5 vials for a minor bite with envenomation

10 vials may be necessary for moderate or severe bites.

The use of less than five vials of antivenom in the treatment of a bite with systemic envenomation increases the risk for complications and may even result in death.

MEDICAL MANAGEMENT
for bites by
Puff Adder
(Bitis arietans)

Studies have shown that more than 50% of severe envenomations left untreated result in death. Envenomation may cause severe hypotension/shock as well as hemolytic, coagulopathic, hemorrhagic, and local reactions. Death may ensue rapidly but more commonly occurs in 12-24 hours.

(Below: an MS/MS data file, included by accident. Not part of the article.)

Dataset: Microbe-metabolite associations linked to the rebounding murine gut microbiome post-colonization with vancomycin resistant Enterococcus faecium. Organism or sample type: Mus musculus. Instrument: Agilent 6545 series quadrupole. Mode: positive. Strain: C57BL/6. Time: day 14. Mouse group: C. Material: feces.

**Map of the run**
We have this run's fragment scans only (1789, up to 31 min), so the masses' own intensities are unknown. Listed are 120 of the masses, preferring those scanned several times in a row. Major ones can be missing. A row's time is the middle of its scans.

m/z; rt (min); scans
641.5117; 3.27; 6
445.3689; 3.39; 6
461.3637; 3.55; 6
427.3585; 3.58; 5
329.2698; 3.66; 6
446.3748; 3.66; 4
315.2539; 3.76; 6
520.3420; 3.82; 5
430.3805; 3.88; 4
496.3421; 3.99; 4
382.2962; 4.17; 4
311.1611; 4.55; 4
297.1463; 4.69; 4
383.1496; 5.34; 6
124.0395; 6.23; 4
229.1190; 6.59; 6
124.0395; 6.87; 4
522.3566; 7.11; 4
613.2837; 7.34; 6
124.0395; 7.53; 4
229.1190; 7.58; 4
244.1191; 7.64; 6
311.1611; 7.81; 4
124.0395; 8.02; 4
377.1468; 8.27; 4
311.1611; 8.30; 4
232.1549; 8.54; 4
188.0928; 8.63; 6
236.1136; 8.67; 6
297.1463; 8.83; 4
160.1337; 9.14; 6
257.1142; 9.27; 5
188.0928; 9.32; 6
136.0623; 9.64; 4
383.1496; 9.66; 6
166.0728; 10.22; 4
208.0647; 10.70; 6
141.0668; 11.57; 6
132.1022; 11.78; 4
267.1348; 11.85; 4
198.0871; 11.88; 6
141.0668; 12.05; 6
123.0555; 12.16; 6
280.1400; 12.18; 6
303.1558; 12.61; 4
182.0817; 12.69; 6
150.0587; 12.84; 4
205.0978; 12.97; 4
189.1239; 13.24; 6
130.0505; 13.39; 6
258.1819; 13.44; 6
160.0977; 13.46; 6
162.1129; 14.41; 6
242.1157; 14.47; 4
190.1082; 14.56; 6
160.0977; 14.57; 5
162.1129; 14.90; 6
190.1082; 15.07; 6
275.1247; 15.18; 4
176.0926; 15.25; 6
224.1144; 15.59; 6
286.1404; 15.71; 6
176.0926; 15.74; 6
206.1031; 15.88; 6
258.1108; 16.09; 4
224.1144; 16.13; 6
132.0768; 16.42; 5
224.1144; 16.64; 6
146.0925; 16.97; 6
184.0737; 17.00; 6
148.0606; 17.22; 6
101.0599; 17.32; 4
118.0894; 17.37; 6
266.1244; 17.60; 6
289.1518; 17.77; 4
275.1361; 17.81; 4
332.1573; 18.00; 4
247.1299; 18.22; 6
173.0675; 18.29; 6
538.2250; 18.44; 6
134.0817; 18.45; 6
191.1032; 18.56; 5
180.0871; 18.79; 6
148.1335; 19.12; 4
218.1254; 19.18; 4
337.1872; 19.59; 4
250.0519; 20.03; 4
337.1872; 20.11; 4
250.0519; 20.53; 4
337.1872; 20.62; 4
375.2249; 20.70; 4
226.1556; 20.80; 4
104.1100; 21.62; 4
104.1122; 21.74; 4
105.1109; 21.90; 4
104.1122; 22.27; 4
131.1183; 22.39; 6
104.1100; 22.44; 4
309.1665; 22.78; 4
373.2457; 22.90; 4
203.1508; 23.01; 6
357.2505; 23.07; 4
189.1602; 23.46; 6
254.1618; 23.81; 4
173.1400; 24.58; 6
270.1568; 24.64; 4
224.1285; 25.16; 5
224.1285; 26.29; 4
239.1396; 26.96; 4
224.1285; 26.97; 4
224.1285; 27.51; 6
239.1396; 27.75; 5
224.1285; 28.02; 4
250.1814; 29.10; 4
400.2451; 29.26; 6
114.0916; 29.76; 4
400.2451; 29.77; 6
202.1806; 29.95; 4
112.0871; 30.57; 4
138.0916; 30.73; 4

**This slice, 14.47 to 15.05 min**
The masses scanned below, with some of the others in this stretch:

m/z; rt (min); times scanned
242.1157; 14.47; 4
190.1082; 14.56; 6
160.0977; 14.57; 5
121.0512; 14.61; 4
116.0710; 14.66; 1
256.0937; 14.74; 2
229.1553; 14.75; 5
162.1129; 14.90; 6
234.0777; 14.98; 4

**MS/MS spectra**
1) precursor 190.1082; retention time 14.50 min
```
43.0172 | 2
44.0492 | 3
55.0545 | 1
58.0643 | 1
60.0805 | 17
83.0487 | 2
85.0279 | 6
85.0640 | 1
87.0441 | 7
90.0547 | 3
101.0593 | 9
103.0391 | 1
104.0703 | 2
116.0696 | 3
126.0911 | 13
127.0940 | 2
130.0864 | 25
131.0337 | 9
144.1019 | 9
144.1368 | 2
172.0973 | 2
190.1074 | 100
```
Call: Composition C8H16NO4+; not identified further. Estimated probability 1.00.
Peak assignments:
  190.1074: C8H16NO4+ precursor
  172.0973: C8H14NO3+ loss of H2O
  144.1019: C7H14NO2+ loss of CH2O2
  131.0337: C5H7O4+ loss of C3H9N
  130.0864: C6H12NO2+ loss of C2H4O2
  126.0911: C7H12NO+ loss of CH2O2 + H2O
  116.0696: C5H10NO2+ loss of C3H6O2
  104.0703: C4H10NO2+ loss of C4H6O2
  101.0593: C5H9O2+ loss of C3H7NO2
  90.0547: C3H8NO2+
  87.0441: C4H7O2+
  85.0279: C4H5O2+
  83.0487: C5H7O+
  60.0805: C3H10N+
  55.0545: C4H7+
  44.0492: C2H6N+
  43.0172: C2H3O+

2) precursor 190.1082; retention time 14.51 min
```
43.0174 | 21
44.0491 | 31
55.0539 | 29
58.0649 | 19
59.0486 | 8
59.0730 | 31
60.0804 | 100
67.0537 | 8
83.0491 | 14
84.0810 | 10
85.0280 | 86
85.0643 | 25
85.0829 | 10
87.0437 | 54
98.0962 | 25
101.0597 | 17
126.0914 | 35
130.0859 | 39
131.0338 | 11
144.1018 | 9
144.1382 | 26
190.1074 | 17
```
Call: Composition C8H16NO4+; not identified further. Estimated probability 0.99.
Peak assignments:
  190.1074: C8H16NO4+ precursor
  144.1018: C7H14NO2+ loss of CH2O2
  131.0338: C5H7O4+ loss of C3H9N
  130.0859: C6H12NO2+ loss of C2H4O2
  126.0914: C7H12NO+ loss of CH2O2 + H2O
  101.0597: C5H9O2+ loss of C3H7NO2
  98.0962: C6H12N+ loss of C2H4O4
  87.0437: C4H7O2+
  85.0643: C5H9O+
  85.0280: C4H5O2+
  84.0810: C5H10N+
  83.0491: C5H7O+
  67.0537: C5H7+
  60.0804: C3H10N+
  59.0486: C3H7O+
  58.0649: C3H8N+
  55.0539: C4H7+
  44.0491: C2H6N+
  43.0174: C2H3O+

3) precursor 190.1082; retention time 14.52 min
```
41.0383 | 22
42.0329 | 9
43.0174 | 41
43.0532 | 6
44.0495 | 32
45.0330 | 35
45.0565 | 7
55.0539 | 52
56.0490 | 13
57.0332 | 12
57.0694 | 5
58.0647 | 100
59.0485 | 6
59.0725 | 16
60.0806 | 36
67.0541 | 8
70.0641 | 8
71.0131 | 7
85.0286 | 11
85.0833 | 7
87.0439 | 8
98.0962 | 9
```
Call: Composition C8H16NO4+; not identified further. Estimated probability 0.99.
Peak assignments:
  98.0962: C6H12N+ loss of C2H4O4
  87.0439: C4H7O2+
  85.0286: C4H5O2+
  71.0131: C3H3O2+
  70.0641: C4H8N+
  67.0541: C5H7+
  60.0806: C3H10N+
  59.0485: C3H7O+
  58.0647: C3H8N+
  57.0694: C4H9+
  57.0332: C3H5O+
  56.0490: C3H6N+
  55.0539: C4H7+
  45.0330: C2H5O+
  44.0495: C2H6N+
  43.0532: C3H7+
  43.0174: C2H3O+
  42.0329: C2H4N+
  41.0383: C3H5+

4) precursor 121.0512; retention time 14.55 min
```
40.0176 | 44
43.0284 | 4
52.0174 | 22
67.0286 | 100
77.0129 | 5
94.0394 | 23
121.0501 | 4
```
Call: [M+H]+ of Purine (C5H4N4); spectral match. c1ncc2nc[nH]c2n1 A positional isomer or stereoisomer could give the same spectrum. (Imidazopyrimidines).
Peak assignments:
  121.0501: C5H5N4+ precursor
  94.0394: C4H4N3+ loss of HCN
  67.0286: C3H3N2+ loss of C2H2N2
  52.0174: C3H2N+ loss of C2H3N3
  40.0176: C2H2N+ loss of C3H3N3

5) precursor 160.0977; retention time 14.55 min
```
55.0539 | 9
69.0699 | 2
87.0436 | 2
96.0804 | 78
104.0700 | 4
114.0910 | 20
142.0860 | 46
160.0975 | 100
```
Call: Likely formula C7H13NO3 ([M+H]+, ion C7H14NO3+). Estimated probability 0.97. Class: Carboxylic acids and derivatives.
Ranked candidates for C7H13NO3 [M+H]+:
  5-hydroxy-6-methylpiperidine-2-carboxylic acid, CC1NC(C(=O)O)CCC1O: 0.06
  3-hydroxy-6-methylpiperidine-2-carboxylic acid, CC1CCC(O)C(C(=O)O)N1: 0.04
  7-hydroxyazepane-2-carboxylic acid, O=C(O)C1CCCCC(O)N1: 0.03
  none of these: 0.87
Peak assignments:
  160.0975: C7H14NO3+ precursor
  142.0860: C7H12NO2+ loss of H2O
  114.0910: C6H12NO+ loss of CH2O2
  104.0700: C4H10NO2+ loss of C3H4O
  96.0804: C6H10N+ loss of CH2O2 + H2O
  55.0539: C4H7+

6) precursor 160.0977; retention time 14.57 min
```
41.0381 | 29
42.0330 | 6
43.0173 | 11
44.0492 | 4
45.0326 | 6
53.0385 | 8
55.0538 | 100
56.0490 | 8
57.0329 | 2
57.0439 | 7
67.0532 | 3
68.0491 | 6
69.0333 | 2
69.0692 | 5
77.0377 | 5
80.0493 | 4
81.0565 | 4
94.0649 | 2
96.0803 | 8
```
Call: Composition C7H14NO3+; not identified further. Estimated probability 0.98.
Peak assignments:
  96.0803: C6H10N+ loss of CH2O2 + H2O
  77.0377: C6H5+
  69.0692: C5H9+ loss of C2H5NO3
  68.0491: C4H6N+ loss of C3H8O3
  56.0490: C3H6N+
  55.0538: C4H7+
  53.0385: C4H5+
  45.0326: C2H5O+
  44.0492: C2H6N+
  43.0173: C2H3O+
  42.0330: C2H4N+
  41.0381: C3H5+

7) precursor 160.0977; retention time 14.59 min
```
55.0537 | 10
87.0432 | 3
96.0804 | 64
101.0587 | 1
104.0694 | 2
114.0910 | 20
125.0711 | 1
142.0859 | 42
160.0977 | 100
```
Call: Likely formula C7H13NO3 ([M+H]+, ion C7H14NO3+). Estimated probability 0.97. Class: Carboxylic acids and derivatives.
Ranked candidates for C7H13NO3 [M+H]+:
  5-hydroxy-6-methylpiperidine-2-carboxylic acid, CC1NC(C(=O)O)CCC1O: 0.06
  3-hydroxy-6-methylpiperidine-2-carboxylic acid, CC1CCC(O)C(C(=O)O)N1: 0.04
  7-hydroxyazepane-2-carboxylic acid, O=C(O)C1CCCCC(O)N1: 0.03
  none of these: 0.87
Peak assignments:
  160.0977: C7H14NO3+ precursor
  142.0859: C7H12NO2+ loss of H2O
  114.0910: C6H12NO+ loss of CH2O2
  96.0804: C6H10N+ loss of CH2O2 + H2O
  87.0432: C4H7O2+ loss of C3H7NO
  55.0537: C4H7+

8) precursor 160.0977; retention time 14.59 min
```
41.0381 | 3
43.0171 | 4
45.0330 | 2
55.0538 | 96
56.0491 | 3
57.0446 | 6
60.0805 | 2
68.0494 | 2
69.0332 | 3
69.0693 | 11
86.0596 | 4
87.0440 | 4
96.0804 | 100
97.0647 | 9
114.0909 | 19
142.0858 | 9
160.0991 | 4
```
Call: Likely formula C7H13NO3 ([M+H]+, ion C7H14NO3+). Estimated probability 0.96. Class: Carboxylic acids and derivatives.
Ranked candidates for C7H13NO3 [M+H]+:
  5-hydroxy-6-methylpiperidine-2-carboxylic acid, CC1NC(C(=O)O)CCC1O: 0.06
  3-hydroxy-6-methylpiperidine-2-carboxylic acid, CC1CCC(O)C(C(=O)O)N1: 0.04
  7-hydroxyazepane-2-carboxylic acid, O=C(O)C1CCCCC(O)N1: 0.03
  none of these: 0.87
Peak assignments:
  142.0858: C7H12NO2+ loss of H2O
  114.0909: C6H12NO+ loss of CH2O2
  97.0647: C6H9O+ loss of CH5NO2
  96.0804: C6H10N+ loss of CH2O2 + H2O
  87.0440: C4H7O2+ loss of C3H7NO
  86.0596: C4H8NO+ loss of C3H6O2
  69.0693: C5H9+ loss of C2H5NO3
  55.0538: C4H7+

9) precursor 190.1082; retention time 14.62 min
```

Please read and execute the following procedures without delay.

A crepe bandage and splint have been applied as immediate first aid adjuncts to retard the absorption of the venom. DO NOT remove until the patient has arrived at the hospital and is receiving the antivenom.

Make sure 10 vials of SAIMR Polyvalent Antivenom are present with the patient. This antivenom is specific and is only available directly from the San Diego Zoo Reptile Department. Refrigerate the antivenom upon arrival to the hospital.

If the patient has been envenomated, the treatment is at least 5 vials of intravenous antivenom. Envenomation is diagnosed by the presence of characteristic signs and symptoms. Necessary information follows and is organized into the following sections:

Signs and Symptoms of Envenomation:

Local Affects:
  • Pain and swelling: onset almost immediately after bite
  • Blistering, bleb formation
  • Ecchymosis
  • Tissue necrosis: onset usually days after bite
  • Cardiovascular: